Sloitars and hurleys: Why some think Irish hurling is the 'greatest sport in the world'

Part-soccer, part-field hockey, part-gaelic football, hurling is yet another sport you probably have never heard of. Some in Ireland think it's the greatest sport in the world.

A local, slice-of-life story from a Monitor correspondent.

The stadium was roaring.

Except for me, a fact duly noted by the boy sitting next to me in a blue and gold jersey and matching jester's cap, the colors of Team County Clare.

"You're not cheering for anyone," the boy told me.

Here we were, sitting in Ireland's largest stadium, watching the Senior All-Ireland Men's Hurling Final, a back-and-forth battle between County Clare and County Cork. Being an American with only the barest ancestral ties to Ireland, I had no dog in this fight. Rather, I was there to simply enjoy this year's biggest match in the greatest team sport in the world that no one has ever heard of.

The idea of "hurling" as a sport sounds like a joke about the stereotypical Irish propensity for drinking and fighting. It is a real sport, one that is best understood by first grasping the quirks of its close cousin, gaelic football.

Gaelic football is basically a form of soccer (a.k.a. football to the everywhere in the world except for the United States), with a few key differences. First, unlike with soccer, you can handle the ball. Second, in order to keep players from running down the field with their arms wrapped around the ball, which is about the size of a soccer ball, players must release their grip on the ball every few steps, either via a basketball-like dribble or by popping the ball up into the air briefly and then catching it. Lastly, there are two ways of scoring: the traditional "ball in the net" goal, worth 3 points, and putting the ball between the goalposts but over the goal, like a football field goal but worth one point. There are other differences but those are the main ones.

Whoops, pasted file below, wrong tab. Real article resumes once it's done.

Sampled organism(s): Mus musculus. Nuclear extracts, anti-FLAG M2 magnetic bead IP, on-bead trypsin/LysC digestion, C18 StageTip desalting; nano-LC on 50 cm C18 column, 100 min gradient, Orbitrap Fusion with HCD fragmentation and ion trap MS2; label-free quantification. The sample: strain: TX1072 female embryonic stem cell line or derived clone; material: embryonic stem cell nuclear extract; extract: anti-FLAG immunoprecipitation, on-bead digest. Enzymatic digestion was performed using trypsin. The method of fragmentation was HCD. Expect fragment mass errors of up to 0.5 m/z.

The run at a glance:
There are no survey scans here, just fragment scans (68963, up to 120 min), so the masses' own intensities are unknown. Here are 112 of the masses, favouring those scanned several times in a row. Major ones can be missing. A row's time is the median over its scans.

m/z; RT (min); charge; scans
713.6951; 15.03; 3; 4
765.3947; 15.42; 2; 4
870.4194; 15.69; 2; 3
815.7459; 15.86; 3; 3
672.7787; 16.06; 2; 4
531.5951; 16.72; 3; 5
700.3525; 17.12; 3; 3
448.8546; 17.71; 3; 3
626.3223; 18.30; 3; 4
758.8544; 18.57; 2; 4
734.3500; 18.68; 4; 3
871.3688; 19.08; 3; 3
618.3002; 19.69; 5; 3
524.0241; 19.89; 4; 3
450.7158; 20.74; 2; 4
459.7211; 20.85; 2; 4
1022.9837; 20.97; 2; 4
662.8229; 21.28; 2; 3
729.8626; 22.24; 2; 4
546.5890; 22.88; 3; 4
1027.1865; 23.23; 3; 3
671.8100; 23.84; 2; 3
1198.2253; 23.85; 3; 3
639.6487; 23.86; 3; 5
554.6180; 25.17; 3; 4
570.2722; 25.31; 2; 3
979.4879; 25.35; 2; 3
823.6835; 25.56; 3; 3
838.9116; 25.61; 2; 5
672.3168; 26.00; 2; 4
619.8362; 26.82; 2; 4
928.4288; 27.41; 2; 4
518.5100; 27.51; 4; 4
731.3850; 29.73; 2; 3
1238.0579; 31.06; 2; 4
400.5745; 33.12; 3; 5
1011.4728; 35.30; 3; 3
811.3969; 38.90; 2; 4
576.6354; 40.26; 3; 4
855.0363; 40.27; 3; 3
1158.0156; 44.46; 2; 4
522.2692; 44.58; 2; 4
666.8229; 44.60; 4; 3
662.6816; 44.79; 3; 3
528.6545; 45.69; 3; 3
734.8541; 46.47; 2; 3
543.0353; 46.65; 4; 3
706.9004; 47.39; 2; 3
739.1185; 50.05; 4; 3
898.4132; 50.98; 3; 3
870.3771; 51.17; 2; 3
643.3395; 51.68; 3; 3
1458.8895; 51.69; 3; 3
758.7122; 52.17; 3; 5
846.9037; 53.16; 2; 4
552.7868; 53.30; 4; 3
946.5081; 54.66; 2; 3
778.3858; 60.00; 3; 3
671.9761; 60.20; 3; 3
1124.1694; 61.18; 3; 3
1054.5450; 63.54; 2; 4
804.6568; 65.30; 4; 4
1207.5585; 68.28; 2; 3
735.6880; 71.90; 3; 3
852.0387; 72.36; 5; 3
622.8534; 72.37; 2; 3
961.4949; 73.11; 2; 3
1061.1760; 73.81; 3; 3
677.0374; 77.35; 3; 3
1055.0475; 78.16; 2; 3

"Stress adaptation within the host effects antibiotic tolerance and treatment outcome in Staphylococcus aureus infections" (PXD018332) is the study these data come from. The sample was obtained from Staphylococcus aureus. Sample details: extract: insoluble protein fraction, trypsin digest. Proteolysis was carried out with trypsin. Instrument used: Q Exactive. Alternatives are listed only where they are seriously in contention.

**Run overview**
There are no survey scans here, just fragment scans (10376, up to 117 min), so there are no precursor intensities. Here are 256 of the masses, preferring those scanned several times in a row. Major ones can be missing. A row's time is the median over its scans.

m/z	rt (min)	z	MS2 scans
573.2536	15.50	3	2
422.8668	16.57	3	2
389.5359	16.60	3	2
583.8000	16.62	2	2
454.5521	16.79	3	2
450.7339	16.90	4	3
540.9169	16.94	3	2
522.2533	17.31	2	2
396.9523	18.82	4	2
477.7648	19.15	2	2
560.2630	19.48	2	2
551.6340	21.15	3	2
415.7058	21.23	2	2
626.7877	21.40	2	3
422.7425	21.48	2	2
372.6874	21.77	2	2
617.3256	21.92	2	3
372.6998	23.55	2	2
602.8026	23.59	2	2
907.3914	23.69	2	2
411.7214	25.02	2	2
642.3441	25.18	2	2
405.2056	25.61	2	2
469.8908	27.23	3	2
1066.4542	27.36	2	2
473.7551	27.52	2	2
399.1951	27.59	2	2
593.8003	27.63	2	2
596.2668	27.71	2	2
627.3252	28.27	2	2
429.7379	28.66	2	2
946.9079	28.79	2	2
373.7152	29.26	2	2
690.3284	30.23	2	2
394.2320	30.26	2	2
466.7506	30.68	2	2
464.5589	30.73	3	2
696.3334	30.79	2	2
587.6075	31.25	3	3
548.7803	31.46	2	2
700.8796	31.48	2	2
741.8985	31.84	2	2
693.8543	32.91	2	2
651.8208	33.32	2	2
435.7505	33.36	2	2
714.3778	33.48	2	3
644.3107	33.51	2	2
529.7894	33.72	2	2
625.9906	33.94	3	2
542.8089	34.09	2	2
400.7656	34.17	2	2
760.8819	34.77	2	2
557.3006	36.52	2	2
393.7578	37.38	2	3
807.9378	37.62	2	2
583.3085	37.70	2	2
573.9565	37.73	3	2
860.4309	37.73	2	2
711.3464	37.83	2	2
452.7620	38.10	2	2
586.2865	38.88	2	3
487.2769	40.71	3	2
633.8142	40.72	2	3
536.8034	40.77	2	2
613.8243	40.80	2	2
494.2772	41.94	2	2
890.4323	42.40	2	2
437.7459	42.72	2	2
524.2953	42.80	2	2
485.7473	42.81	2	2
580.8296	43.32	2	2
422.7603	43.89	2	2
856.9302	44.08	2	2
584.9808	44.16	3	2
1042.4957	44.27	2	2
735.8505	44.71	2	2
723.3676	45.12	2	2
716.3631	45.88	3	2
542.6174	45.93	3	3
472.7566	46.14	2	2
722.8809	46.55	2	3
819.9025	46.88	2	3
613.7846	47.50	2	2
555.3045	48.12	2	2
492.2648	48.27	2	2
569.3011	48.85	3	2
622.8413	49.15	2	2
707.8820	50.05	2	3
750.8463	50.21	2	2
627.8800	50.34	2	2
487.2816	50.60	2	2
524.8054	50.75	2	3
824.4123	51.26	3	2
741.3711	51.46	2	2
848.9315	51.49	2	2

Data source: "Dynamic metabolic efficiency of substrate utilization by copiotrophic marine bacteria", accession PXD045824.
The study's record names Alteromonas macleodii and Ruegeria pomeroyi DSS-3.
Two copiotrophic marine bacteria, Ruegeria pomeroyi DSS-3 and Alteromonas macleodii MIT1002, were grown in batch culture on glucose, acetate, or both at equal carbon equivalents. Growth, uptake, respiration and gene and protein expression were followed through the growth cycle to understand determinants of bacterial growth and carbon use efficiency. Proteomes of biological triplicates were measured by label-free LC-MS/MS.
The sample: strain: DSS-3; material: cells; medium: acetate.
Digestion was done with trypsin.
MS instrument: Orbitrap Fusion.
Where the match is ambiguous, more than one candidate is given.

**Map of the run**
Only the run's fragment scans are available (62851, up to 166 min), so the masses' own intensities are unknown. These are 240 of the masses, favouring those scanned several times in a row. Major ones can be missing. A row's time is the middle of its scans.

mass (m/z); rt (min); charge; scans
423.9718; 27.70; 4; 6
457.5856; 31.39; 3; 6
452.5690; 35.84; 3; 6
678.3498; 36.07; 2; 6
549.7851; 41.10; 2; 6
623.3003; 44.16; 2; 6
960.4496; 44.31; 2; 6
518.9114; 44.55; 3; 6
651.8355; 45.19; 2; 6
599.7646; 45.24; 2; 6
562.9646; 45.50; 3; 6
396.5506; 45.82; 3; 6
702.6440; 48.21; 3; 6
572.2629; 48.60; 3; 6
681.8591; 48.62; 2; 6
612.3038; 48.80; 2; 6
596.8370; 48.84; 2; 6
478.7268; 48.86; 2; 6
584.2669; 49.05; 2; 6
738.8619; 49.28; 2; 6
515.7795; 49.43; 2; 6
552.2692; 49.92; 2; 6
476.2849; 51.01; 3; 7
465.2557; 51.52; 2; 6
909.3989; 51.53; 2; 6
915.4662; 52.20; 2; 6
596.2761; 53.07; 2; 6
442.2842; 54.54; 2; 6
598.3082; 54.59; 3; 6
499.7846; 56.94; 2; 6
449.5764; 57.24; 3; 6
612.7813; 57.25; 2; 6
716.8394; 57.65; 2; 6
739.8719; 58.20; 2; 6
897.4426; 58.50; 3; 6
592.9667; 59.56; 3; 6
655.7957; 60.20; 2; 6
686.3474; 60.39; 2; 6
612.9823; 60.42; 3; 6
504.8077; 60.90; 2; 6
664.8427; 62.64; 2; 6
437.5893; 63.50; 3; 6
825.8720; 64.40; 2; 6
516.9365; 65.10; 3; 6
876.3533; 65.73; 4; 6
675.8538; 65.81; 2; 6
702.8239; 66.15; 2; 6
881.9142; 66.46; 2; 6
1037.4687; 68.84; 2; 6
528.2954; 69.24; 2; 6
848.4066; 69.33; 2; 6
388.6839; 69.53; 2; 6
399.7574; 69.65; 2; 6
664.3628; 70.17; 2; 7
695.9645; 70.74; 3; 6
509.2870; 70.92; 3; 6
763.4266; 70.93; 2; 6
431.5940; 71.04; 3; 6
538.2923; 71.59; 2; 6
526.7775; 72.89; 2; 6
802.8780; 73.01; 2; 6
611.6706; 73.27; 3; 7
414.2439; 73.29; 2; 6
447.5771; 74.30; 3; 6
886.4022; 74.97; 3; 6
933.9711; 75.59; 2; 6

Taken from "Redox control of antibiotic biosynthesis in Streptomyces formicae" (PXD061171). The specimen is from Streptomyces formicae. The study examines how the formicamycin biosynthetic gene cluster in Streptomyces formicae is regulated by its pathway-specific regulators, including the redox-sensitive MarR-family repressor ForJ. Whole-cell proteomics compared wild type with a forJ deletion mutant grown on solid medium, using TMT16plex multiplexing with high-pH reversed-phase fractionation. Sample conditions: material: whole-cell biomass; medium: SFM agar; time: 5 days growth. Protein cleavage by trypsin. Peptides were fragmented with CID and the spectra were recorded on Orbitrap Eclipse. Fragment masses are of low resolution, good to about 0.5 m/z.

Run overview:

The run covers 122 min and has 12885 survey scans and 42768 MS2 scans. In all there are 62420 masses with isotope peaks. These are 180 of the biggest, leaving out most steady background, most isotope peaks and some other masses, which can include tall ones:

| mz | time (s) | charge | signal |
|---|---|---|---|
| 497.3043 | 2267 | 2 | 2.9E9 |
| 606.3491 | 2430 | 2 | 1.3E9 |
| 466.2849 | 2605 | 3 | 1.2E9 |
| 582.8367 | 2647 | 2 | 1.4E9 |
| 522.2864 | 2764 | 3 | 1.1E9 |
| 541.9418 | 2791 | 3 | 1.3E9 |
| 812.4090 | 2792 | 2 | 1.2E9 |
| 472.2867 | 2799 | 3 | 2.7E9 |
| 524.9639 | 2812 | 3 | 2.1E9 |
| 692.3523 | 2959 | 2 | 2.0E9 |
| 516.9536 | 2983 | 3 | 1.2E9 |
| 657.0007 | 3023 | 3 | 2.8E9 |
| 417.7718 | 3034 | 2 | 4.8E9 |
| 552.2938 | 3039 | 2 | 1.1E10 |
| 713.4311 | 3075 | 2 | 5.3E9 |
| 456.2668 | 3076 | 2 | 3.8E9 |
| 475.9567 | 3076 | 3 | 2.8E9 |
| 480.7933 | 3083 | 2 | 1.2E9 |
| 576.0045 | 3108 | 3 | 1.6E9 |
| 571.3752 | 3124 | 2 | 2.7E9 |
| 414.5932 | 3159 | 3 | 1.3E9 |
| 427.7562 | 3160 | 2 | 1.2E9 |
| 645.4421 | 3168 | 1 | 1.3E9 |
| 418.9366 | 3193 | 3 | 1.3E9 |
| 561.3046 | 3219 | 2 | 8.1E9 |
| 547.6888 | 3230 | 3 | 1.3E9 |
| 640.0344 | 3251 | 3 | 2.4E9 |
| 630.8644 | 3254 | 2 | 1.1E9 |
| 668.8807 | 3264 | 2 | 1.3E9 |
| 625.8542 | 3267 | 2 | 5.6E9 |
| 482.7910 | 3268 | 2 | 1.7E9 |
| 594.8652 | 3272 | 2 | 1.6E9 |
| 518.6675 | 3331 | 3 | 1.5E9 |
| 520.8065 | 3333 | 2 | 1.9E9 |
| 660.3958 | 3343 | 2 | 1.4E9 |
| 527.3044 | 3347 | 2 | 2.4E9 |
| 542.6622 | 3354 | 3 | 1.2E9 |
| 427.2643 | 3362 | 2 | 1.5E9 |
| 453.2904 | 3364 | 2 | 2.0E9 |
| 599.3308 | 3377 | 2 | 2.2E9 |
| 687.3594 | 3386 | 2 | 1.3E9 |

Hurling adds a few new wrinkles. First,  the ball, called a sloitar (pronounced "slitter"), is the size of a tennis ball. Second, every player has a hurley, a large wood club, about the size and shape of a field hockey stick, but with a larger head. The "dribbling" rule still applies, by the way. Players can still handle the ball, but also still need to release possession of it periodically, and the hurley provides a new way to do that: by balancing the sloitar on the hurley's head while running full tilt.

This sounds like a recipe for chaos – or the setup for a joke involving large Irishmen running about a field swinging clubs at a tiny ball.

Players do end up in brief scrums as they fight for a loose ball, but more frequent are the dashing runs of attackers zigzagging by defenders, sometimes balancing a sloitar precariously on the hurley's curved face.  Scoring comes frequently, but mostly in the one-point, field-goal variety: Games often feature a few dozen scoring plays, only a handful of which are goals. That effectively offers something to both fans of high-scoring affairs like American football or baseball, while also preserving the rarity and value of the goal.

And the sloitar isn't just airborne during scoring opportunities. Players pass it with volleyball-like slaps of the hand, or swats of the hurley. Some of those swats can rival baseball line drives – and the receiving player will often pull the ball down barehanded.